In the connector housing 10 attached to the engine, the connecting portions of the male and female connector housings are not subject to ill affection due to vibration from the engine since the rubber sheet can absorb and relax the vibration effectively.

Also, in this embodiment, since the outer annular wall 15 encloses the periphery of the rubber sheet 20, it does not bulge out of the flange 14 due to compression. Thus, a tool does not strike a bulging portion of the rubber sheet 20 accidentally and any spilt oil hardly enters a clearance between the outer annular wall and the engine body and does not reach the rubber sheet 20. Accordingly, it is possible to prevent the rubber sheet 20 from deteriorating its function of absorbing the vibration.

A Second Embodiment

Next, referring to FIGS. 4 to 6, a second embodiment of a fitting structure for a connector housing will be described below.

The second embodiment, as shown in FIG. 4, is different from the first embodiment with respect to a construction of a bolt-fastening part in the flange 14. The connector housing 10 is attached through an O-ring 40 to the engine body E. Since the other construction is substantially the same as that of the first embodiment, the same elements and portions are indicated by the same reference numbers and signs and the construction, operation, and effect are omitted here.

As shown in FIG. 5, the flange 14 of the connector housing 10 in the present embodiment is provided with the bolt-through bores 16, which are similar to the bores 16 in the first embodiment. The rubber sheet 20 is provided with sleeves each having a flange adapted to be inserted into the bolt-through bore 16. That is, the rubber sheet 20 includes on each end resilient rubber sleeve 25 having resilient rubber flange 26 provided on the rear end of the sleeve 25. The rubber sleeve 25 is adapted to cover the inner periphery of and the rear end surface around the bolt-through bore 16. The rubber sleeve 25 is provided on the inner periphery with a plurality of ridges 25a extending axially in parallel to each other. When a bush 30 to be described hereinafter is pushed into the rubber sleeve 25, the ridges 25a are elastically compressed by the bush 30, thereby preventing the bush 30 from coming out of the sleeve 25.

The housing sleeve is represented by inserted into the rubber sleeve 25. The bush 30 is formed into a cylindrical shape and is provided on the rear end with a bush flange 31 extending outwardly in a radial direction. The bush 30 covers the inner periphery of the rubber sleeve 25 and the rear end surface of the rubber flange 26 while the bolt B can pass through the bush 30.

The bush flange 31 is provided on the periphery with a retaining wall in the form of a bush side wall 32 extending toward the flange 14 to cover the outer periphery of the rubber flange 26, thereby preventing the rubber flange from bulging out from the bush 30 in the same manner as the outer annular wall 15 of the flange 14 in the first embodiment.

Preferably, a length of the bush 30 is designed to realize the following condition.

First, when the bush 30 is inserted into the rubber sleeve 25, the bush 30 does not protrude its distal end from the front end side (engine side) surface of the rubber sleeve 25. When the bolt B is inserted into the bush 30 and the connector housing 10 is attached to the engine body E in the same manner as the first embodiment, the rubber sheet 20 is compressed by the bolt B so that the distal (front) end of the bush 30 abuts on the engine body E. At that time, the outer annular wall 15 is separated from the engine body E. Also, the rubber flange 26 is disposed between the flange 14 and the bush side wall 32 and thus the bush side wall 32 is separated from the flange 14 (see FIG. 6).

In this embodiment, the O-ring 40 is compressed between the end surface of the collar 11a of the connector housing 10 and a shoulder portion E3 of the inner peripheral wall of the body-through bore E1, thereby preventing the oil from leaking out of the engine body E. In addition, the leakage of oil from the bolt attaching portion can be prevented by changing the bolt-through bore E2 in the first embodiment to a screwed bore E4 which is open to only a connector housing side.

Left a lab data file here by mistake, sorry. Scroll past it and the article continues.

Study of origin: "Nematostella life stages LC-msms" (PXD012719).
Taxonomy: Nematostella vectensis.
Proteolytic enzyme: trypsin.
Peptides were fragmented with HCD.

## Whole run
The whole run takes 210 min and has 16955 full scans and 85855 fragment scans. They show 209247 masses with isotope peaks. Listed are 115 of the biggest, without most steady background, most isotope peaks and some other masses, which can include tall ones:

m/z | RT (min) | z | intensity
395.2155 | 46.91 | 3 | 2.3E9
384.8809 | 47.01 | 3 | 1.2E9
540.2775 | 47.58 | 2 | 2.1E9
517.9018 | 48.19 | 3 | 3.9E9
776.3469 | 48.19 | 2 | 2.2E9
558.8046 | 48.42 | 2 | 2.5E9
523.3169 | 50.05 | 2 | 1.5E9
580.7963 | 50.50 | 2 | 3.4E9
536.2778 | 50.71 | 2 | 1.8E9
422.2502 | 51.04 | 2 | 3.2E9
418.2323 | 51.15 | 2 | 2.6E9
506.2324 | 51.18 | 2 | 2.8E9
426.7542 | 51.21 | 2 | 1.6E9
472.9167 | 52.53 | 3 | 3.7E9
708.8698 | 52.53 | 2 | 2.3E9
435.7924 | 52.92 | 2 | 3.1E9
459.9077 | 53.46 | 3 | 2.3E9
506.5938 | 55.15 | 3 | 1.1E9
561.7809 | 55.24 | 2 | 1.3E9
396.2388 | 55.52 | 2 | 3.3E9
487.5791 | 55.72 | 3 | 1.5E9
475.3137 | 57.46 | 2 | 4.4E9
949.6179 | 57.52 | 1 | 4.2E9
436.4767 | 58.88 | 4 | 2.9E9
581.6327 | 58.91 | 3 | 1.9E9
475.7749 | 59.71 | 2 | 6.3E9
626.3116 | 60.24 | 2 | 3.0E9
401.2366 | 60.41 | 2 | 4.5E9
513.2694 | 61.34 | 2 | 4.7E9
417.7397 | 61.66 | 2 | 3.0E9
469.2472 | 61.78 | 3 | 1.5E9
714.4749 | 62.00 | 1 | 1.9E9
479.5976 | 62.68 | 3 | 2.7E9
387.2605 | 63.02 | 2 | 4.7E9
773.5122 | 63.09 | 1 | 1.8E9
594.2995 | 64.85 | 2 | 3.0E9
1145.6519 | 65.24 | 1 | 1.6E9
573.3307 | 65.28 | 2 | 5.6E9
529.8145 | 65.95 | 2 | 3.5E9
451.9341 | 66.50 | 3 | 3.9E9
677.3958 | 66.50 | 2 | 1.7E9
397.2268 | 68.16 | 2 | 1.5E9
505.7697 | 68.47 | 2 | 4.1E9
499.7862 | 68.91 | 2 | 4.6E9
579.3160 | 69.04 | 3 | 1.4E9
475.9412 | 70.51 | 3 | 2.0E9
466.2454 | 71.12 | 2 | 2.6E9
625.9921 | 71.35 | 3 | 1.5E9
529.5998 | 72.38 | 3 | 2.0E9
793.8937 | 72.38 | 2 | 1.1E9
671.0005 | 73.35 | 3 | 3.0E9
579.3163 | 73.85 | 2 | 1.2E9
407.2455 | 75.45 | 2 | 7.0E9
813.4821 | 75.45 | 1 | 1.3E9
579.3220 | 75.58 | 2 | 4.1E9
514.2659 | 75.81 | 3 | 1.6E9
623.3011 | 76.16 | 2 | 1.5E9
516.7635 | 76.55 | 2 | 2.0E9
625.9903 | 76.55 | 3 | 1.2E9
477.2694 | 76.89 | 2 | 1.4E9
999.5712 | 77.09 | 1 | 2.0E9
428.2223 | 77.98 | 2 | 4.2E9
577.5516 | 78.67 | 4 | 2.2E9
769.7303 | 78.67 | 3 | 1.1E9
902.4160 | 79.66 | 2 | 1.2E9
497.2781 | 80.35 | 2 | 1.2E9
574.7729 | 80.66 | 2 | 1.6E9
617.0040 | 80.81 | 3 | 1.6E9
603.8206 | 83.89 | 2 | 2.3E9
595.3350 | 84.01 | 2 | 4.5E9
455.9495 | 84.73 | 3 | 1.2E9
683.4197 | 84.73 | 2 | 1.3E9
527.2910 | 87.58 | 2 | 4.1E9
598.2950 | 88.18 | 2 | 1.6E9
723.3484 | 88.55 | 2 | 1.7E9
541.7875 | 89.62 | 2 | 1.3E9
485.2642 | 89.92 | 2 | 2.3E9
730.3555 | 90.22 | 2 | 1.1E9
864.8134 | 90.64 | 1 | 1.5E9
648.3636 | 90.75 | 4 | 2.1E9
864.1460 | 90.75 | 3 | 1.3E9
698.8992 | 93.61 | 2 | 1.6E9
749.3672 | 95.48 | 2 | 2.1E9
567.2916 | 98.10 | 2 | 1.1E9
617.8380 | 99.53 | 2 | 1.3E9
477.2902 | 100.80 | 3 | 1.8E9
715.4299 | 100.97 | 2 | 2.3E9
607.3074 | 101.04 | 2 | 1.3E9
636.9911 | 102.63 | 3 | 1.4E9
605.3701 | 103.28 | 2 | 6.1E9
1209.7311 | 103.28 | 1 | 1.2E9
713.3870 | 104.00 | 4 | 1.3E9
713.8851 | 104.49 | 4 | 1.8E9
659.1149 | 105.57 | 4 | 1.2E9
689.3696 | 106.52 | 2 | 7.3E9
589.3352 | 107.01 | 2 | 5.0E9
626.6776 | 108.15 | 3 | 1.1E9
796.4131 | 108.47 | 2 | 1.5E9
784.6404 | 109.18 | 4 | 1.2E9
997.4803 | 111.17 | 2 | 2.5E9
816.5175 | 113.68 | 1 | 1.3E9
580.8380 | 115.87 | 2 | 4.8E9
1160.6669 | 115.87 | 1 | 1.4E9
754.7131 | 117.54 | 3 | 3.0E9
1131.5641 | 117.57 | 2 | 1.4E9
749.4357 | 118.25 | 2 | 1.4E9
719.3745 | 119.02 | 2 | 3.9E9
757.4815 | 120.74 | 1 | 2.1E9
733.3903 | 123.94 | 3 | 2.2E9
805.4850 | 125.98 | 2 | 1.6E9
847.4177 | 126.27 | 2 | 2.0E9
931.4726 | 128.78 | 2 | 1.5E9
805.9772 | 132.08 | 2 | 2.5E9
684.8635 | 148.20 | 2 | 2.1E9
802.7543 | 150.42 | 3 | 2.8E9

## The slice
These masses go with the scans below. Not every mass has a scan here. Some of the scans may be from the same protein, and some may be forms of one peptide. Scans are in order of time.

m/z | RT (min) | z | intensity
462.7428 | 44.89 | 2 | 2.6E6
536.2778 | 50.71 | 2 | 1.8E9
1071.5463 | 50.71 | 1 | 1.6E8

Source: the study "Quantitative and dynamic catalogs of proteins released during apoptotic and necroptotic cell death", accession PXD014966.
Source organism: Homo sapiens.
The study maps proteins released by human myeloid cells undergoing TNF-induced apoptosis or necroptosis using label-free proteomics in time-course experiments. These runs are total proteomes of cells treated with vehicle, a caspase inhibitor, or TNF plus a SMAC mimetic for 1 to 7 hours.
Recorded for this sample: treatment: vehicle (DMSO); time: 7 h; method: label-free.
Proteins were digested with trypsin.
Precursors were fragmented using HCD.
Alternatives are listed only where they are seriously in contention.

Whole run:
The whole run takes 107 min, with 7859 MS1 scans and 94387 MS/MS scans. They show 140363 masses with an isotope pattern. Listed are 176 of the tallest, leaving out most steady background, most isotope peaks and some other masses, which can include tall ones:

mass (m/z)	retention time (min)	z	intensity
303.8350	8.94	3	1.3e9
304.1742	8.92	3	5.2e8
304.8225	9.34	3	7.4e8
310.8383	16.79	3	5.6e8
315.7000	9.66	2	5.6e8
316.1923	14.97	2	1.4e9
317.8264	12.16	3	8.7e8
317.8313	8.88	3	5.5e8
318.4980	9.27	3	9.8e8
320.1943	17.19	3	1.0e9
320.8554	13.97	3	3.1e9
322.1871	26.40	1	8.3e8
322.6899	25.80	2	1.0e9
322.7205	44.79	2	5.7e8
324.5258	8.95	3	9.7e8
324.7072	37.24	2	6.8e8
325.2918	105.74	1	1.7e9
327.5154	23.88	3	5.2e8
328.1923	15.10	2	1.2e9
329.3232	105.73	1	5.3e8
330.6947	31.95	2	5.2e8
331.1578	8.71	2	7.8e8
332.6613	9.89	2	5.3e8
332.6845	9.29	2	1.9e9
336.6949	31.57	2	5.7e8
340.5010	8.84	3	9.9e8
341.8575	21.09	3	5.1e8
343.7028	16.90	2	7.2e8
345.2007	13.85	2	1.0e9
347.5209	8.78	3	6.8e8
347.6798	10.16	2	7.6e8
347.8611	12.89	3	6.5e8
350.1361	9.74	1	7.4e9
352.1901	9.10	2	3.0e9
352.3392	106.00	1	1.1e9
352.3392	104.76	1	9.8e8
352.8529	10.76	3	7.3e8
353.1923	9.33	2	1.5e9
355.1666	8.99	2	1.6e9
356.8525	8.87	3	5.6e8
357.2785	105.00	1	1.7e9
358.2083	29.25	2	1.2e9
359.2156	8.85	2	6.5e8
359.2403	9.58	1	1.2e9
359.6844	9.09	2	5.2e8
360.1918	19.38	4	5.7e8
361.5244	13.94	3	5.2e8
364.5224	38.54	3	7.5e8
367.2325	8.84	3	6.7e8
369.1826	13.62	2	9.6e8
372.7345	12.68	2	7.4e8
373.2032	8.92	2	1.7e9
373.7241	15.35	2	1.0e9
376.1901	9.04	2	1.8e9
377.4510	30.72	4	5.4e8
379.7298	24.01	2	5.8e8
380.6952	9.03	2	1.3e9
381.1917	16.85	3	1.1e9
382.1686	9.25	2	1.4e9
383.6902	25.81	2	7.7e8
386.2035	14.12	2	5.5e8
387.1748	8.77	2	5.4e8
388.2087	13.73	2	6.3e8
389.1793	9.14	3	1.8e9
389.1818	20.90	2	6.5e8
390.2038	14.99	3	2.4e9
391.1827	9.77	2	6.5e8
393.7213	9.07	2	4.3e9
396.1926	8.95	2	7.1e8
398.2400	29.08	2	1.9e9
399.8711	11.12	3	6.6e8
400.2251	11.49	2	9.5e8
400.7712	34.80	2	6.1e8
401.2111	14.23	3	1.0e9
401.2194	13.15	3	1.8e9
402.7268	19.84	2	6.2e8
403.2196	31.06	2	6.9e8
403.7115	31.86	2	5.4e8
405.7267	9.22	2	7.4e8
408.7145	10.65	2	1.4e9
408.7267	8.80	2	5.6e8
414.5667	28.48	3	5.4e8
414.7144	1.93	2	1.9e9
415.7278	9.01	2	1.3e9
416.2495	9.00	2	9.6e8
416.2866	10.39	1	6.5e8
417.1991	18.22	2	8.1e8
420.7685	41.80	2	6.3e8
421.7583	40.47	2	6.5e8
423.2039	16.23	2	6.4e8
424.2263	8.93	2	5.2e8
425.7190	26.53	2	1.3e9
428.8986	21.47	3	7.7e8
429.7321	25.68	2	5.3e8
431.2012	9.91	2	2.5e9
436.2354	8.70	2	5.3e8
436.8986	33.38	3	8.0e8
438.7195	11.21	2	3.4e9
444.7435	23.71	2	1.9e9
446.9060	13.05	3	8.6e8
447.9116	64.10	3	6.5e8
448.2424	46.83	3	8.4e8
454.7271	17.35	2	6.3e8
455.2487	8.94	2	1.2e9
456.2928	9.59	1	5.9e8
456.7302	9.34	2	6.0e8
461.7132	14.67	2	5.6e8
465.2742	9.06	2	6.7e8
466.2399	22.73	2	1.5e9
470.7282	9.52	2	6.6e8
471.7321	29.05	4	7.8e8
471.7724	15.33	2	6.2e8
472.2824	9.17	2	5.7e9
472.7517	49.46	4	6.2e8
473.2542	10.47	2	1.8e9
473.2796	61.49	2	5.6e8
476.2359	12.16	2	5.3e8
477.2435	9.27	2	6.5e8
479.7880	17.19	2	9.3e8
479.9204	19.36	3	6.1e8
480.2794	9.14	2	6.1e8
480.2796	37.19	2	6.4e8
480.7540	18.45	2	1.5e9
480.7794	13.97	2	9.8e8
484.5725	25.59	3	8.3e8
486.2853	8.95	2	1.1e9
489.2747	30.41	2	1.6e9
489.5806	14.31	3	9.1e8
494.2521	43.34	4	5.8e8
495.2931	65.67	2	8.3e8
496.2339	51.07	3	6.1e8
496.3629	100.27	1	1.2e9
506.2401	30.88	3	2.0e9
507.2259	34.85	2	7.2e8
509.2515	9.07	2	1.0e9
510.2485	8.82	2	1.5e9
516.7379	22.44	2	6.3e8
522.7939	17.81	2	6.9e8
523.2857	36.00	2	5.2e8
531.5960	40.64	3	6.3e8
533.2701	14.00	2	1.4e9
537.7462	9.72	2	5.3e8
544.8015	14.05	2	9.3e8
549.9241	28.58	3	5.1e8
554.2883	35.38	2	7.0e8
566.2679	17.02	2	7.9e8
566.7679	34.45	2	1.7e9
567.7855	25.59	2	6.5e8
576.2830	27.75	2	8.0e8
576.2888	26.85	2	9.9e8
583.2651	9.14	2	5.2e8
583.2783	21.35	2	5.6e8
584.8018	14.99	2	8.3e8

In the connector housing 10 thus constructed, an amount of compression of the rubber sheet 20 becomes constant independent upon an extent of fastening the bolt B, since an amount of fastening of the bolt B is determined by abutment of the metallic bush 30 onto the engine body E. Accordingly, the rubber sheet 20 can perform its stable function of absorbing the vibration.

Further, the rubber sleeve 25 can absorb the vibration transmitted through the bolt B from the engine, thereby protecting the connecting portions of the connector housing 10 from the vibration.

A Third Embodiment

Next, a third embodiment of a fitting structure for a connector housing in accordance with the present invention will be described below by referring to FIG. 7. The third embodiment is different from the second embodiment in the following respect. The same elements and portions in the third embodiment as those in the second embodiment are indicated by the same reference numbers and signs in the second embodiment. The description of the same construction, operation, and effect is omitted here.

In the third embodiment, the flange 14 is provided around an opening of the bolt-through bore 16 with a shoulder portion. An inner peripheral wall 33 of the shoulder portion serves as a building prevention wall for the rubber flange 26. Accordingly, the metallic bush 30 is provided with only the bush flange 31 having no bush side wall 32 which serves as the bulging prevention wall in the second embodiment. The bush flange 31 has an outer diameter greater than that of the rubber flange 26 and faces the flange 14 through a clearance S1 between the inner side surface of the bush flange 31 and the outer side surface 35 of the flange 14. When a mating connector housing 36 is detached from the connector housing 10, the housing 36 pulls the housing 10 in a separating direction from the engine body E while compressing the rubber flange 26. The maximum displacement of the housing 10 is limited by the abutment of the surface 35 onto the bush flange 31. This maximum displacement corresponds to the clearance S1. The O-ring 40 is designed so that it can maintain the sealing function even if the housing 10 moves away from the engine body E.